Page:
Legends from our own lunchtimes

Sunday, April 05, 2020

You shall have a fishy when the boat comes in.
Sunday 5th April - Australia - 5681 cases - 223 per million population


We had a blow-out in a clothes line overnight.  

One of the lines simply broke, launching a fish into the jasmine, necessitating a running repair, which I have put on the list and will get around to doing when I have time.  No, wait…..   I'll do it later.

I have come to the realisation that when I made mention the other day of repairs to rocks hanging from our clothes line and now a fallen fish, that this discussion may not be entirely in keeping with the context of  "clothes line" in many people's minds. 

For they among us who we have not yet had the opportunity to welcome to the place we call "DickyWorld" a  further explanation of how we came to be in the rock-drying business might prove to be a pleasant distraction in these times of globally enforced "nothing better to do anyway," besides perhaps fixing their clothes lines.

Here then is a tale of practical problem solving, repurposing (because that's the "now" way of saying "using") some left over wood and scrounged materials and adding a bit of cheer to our drying area to boot.


No one likes a saggy line, at least no-one round here does.  

Well perhaps one of us doesn't mind it all that much because as she quite fairly observes from time to time; she's the one that has to reach it mostly.  The prospect of leaving the hanging out to the other of us, the one who can reach easily but actually almost garrottes himself every time he walks past, would never do.  If we could find a way to keep the lines tensioned when not in use yet accessible and easy to reach for pegging stuff on, everyone would be happy.

This was a problem which occupied much of our thinking time for a considerable period and actually while travelling across several continents as it happens.  

Initially we thought a weight attached to the end of each line and a pulley to reduce friction would provide the obvious solution.  It could be simple and elegant and in evoking that "seaside context" if we pinched a couple of stones from the beach to act as the weights it could all be done and dusted one evening.   

Note:  While removing anything from a beach may appear on the face of it to be environmental exploitation or even vandalism, we have assuaged our guilt by adjusting our wills to ensure that on our eventual demise all will be returned whence they came.


"Done and dusted in one evening" - that was the plan.

A few trans-continental flights later (now those were the days!) and after a bit more jetlag and a few more cups of extra strong coffee, a light bulb moment occurred: If we were to set up a lever on the end of each line to give a bit of mechanical advantage much less weight would be required and therefore we could use smaller stones.  

As a bonus we probably had enough left over verandah floor boards tucked away to make the levers and undoubtedly there were old pulleys lying around somewhere in a box marked "pulleys for future clothes-line tensioner" that we could use.

Construction drawings were hastily prepared, somewhere over Greenland as it happens,  perhaps not in the sort of detail that those using those new fangled drawing computers would find useful, but adequate for the job in hand.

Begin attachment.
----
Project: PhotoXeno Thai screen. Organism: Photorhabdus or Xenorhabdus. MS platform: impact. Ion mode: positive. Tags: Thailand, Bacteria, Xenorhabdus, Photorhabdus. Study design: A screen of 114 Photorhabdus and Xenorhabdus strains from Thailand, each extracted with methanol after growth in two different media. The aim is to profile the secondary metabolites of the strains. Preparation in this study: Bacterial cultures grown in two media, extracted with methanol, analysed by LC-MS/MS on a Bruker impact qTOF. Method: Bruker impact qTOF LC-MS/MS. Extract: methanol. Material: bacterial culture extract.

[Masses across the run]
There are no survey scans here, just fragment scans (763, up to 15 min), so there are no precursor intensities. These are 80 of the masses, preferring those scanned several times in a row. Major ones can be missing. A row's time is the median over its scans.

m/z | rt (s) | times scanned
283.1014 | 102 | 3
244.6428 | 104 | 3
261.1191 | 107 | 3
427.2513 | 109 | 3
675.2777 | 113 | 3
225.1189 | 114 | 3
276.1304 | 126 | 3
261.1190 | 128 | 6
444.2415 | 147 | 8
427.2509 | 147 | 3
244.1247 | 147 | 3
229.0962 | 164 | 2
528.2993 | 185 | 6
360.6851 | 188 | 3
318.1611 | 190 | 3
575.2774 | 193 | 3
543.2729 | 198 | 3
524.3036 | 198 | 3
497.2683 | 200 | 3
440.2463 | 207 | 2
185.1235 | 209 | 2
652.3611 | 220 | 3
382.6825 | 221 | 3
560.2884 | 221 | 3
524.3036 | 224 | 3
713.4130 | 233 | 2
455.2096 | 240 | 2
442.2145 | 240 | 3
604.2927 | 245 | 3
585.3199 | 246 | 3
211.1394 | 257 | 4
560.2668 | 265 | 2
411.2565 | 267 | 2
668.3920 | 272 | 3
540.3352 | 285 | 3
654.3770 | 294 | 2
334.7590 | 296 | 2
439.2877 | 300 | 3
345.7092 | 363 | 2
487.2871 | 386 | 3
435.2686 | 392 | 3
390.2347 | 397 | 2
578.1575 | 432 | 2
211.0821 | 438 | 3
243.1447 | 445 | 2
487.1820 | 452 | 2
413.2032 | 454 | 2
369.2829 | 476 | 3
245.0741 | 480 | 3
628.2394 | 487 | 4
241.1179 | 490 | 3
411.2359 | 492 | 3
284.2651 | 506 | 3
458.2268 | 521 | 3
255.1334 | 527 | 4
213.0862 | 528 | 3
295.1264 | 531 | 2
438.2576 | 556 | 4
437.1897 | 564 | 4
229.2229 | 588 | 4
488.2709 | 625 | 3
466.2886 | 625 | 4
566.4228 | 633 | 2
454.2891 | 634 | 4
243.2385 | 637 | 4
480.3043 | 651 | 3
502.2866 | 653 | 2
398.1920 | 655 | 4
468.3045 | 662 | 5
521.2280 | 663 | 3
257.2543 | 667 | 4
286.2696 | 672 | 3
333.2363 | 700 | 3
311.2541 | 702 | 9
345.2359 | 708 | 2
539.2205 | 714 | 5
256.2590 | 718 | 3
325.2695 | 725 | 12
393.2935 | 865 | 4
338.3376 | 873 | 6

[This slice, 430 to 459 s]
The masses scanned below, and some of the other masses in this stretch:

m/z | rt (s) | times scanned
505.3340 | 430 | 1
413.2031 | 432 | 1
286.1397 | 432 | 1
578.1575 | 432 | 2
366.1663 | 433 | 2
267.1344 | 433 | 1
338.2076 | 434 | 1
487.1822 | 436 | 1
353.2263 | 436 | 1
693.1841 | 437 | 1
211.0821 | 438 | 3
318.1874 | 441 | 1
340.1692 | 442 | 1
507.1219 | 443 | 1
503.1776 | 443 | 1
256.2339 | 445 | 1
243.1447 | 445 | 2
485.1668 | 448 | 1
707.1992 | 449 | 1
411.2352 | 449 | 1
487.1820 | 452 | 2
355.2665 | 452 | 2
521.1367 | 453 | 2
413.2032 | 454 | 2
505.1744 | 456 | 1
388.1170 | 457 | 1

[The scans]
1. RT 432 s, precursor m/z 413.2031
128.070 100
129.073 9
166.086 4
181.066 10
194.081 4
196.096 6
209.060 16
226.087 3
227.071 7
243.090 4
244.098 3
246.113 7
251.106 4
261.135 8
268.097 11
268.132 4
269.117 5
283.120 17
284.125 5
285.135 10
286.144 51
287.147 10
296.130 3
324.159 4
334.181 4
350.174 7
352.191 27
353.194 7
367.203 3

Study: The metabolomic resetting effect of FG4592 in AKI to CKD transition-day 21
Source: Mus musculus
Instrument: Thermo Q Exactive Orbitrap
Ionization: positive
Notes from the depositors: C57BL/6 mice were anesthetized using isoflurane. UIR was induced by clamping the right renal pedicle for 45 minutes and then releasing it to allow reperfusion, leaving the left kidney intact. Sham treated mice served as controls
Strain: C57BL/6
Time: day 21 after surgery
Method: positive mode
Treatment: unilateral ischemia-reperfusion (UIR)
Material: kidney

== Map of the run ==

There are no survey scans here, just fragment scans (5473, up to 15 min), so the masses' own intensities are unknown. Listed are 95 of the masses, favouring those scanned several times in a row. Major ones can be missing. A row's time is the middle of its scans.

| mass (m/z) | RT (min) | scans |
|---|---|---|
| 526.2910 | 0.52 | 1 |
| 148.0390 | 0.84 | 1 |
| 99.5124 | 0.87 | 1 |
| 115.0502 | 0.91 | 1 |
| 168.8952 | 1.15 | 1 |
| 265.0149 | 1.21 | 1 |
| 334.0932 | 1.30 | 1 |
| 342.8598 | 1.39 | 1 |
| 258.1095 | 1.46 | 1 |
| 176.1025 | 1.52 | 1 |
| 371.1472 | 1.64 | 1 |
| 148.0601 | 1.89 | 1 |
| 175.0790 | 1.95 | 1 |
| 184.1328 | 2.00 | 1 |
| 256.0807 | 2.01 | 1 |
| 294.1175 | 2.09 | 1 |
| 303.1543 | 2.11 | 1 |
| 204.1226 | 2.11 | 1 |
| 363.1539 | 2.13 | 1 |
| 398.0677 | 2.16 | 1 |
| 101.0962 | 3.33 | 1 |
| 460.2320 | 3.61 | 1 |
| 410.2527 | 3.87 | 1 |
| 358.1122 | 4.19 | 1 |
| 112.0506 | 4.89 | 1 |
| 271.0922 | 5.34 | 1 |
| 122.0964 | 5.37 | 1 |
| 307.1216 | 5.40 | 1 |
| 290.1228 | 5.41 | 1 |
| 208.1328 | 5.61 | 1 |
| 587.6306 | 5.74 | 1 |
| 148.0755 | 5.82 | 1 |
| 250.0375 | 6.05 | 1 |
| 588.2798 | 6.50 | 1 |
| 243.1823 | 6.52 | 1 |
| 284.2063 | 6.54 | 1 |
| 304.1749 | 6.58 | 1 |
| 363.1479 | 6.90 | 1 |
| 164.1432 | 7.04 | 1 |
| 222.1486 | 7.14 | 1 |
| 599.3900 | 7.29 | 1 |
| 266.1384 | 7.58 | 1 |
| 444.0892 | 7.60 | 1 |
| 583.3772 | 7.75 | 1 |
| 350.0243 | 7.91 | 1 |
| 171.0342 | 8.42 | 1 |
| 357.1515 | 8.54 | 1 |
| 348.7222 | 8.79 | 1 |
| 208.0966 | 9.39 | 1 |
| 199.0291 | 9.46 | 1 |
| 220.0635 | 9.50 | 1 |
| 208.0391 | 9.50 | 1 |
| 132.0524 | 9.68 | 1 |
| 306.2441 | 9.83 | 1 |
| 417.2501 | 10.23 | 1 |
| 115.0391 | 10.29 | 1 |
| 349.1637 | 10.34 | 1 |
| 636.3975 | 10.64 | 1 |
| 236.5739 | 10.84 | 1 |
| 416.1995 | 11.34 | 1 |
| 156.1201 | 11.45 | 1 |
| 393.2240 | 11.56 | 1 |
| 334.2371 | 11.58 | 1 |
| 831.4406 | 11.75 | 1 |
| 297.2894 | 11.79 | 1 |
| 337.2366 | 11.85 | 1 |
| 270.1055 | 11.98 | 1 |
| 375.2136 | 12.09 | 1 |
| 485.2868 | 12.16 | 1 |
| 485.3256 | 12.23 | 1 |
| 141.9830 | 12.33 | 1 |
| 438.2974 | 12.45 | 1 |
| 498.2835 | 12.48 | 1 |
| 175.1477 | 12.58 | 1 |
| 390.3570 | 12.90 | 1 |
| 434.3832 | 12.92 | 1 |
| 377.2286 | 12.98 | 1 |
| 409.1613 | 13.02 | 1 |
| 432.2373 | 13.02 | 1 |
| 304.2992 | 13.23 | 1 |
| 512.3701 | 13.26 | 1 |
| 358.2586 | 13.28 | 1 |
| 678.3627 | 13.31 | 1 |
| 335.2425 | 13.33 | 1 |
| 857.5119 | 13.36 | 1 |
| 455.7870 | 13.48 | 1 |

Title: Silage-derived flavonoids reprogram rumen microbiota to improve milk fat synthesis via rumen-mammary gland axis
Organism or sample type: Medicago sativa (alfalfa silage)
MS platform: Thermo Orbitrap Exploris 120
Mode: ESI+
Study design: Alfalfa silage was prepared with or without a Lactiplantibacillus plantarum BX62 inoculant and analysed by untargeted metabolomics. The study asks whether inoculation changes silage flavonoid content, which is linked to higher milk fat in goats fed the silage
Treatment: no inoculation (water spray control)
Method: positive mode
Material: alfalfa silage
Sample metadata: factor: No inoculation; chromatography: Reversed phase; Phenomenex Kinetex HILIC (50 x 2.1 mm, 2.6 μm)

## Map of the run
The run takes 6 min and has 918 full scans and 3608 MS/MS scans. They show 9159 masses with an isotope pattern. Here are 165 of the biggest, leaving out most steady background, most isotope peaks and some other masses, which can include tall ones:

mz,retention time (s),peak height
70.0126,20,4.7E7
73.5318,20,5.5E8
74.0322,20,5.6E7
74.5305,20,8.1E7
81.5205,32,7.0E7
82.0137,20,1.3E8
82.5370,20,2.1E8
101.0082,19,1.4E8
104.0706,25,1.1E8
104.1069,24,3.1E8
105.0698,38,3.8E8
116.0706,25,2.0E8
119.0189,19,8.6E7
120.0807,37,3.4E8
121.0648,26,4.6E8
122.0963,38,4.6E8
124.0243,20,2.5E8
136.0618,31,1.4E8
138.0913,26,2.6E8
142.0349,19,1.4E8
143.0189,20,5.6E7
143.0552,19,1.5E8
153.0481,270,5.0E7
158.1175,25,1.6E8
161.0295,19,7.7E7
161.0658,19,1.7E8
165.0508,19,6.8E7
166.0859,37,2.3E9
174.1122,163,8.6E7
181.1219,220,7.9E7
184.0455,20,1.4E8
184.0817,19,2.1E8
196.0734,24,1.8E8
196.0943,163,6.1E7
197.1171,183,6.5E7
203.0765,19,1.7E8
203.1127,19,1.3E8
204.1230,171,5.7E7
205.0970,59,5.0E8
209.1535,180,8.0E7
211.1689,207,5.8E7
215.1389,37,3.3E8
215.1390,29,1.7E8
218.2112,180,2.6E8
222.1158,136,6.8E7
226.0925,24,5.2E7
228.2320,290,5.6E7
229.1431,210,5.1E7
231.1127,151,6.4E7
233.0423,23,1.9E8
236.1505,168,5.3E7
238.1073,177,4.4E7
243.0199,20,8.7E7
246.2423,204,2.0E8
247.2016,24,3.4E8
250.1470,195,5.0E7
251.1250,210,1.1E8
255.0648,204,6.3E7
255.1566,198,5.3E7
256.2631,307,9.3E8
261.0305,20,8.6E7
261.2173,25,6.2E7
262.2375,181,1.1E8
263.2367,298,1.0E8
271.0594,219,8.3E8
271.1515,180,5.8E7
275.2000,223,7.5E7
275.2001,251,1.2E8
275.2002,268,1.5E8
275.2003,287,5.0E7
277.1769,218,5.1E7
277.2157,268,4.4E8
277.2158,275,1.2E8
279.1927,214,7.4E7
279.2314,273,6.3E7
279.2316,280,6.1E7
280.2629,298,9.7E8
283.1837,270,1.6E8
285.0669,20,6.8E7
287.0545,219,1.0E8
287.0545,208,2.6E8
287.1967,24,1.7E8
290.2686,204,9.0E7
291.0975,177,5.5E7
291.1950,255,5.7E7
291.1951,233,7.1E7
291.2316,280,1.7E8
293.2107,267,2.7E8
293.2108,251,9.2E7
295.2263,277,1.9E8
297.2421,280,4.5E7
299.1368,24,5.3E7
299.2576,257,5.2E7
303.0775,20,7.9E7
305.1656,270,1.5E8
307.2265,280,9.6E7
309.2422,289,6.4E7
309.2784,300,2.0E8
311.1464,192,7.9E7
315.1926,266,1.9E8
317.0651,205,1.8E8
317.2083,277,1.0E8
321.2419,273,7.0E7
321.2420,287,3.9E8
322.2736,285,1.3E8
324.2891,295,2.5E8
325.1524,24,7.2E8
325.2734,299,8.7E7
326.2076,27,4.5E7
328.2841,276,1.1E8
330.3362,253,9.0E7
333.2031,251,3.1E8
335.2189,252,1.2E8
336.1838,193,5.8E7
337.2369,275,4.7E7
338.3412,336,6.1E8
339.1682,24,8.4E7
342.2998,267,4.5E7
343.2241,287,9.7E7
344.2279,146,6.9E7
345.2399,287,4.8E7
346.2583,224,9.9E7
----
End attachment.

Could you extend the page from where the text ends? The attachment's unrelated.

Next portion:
All that remained was to gather up the necessary timber offcuts and remove all the bits that didn't smell vaguely of fish.


Things went swimmingly for a while until one of us, the one who was actually home and making the mess, found that the verandah doors had been inadvertently left open, and about a thousand cubic metres of terribly fine wood dust had filtered its way through the house.  

Admittedly this did put a bit of a dampener on progress, for almost an entire afternoon but the formerly white outdoor setting probably needed a good deep clean anyway, and with one of us visiting the Big Smoke the other had that time to himself to think about what he might do differently next time.

Then the timber ran out.  

Of course I checked before I started and of course there was enough then, but when it came time to cut the final piece it turned out to be half the length of all the others.  

Only a little daunted and wondering what I'd find within it, I started anyway and kept plugging on with grinder, chisels and saw until to my shock I found Nemo, or what was left of him after the drought.  


All that remained was to find the pulley, assemble the contraption, and balance it all on a bit of aluminium angle. After a bit of fine tuning to each line, finely balancing stone size, lever length and cantilever against the required tension of the line we had the makings of a very satisfactory line tensioning system.   

In practice all of those mile-high doodles had worked to perfection.  The line is easy to pull down for use,  yet it is just weighted enough so that wet clothes on the line cause it to sag.   

In the year or so since its been complete it's weathered nicely, the jasmine on the fence has grown into it a little, and apart from the previously mentioned problem of the stones simply dissolving in the rain, and exploding fish, we've been delighted with our little school of once were Mackeral.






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2 comments

Don and Cathy Jo said...

I’ve noted a fish theme about the Midge household.....

Joan Elizabeth said...

Looks beautiful but I think the old hills hoist is practical for Ian hanging out the washing. He still does the washing as per an agreement made 45 years ago - I haven't kept up my end of the agreement to do the ironing so he wears wrinkled shirts.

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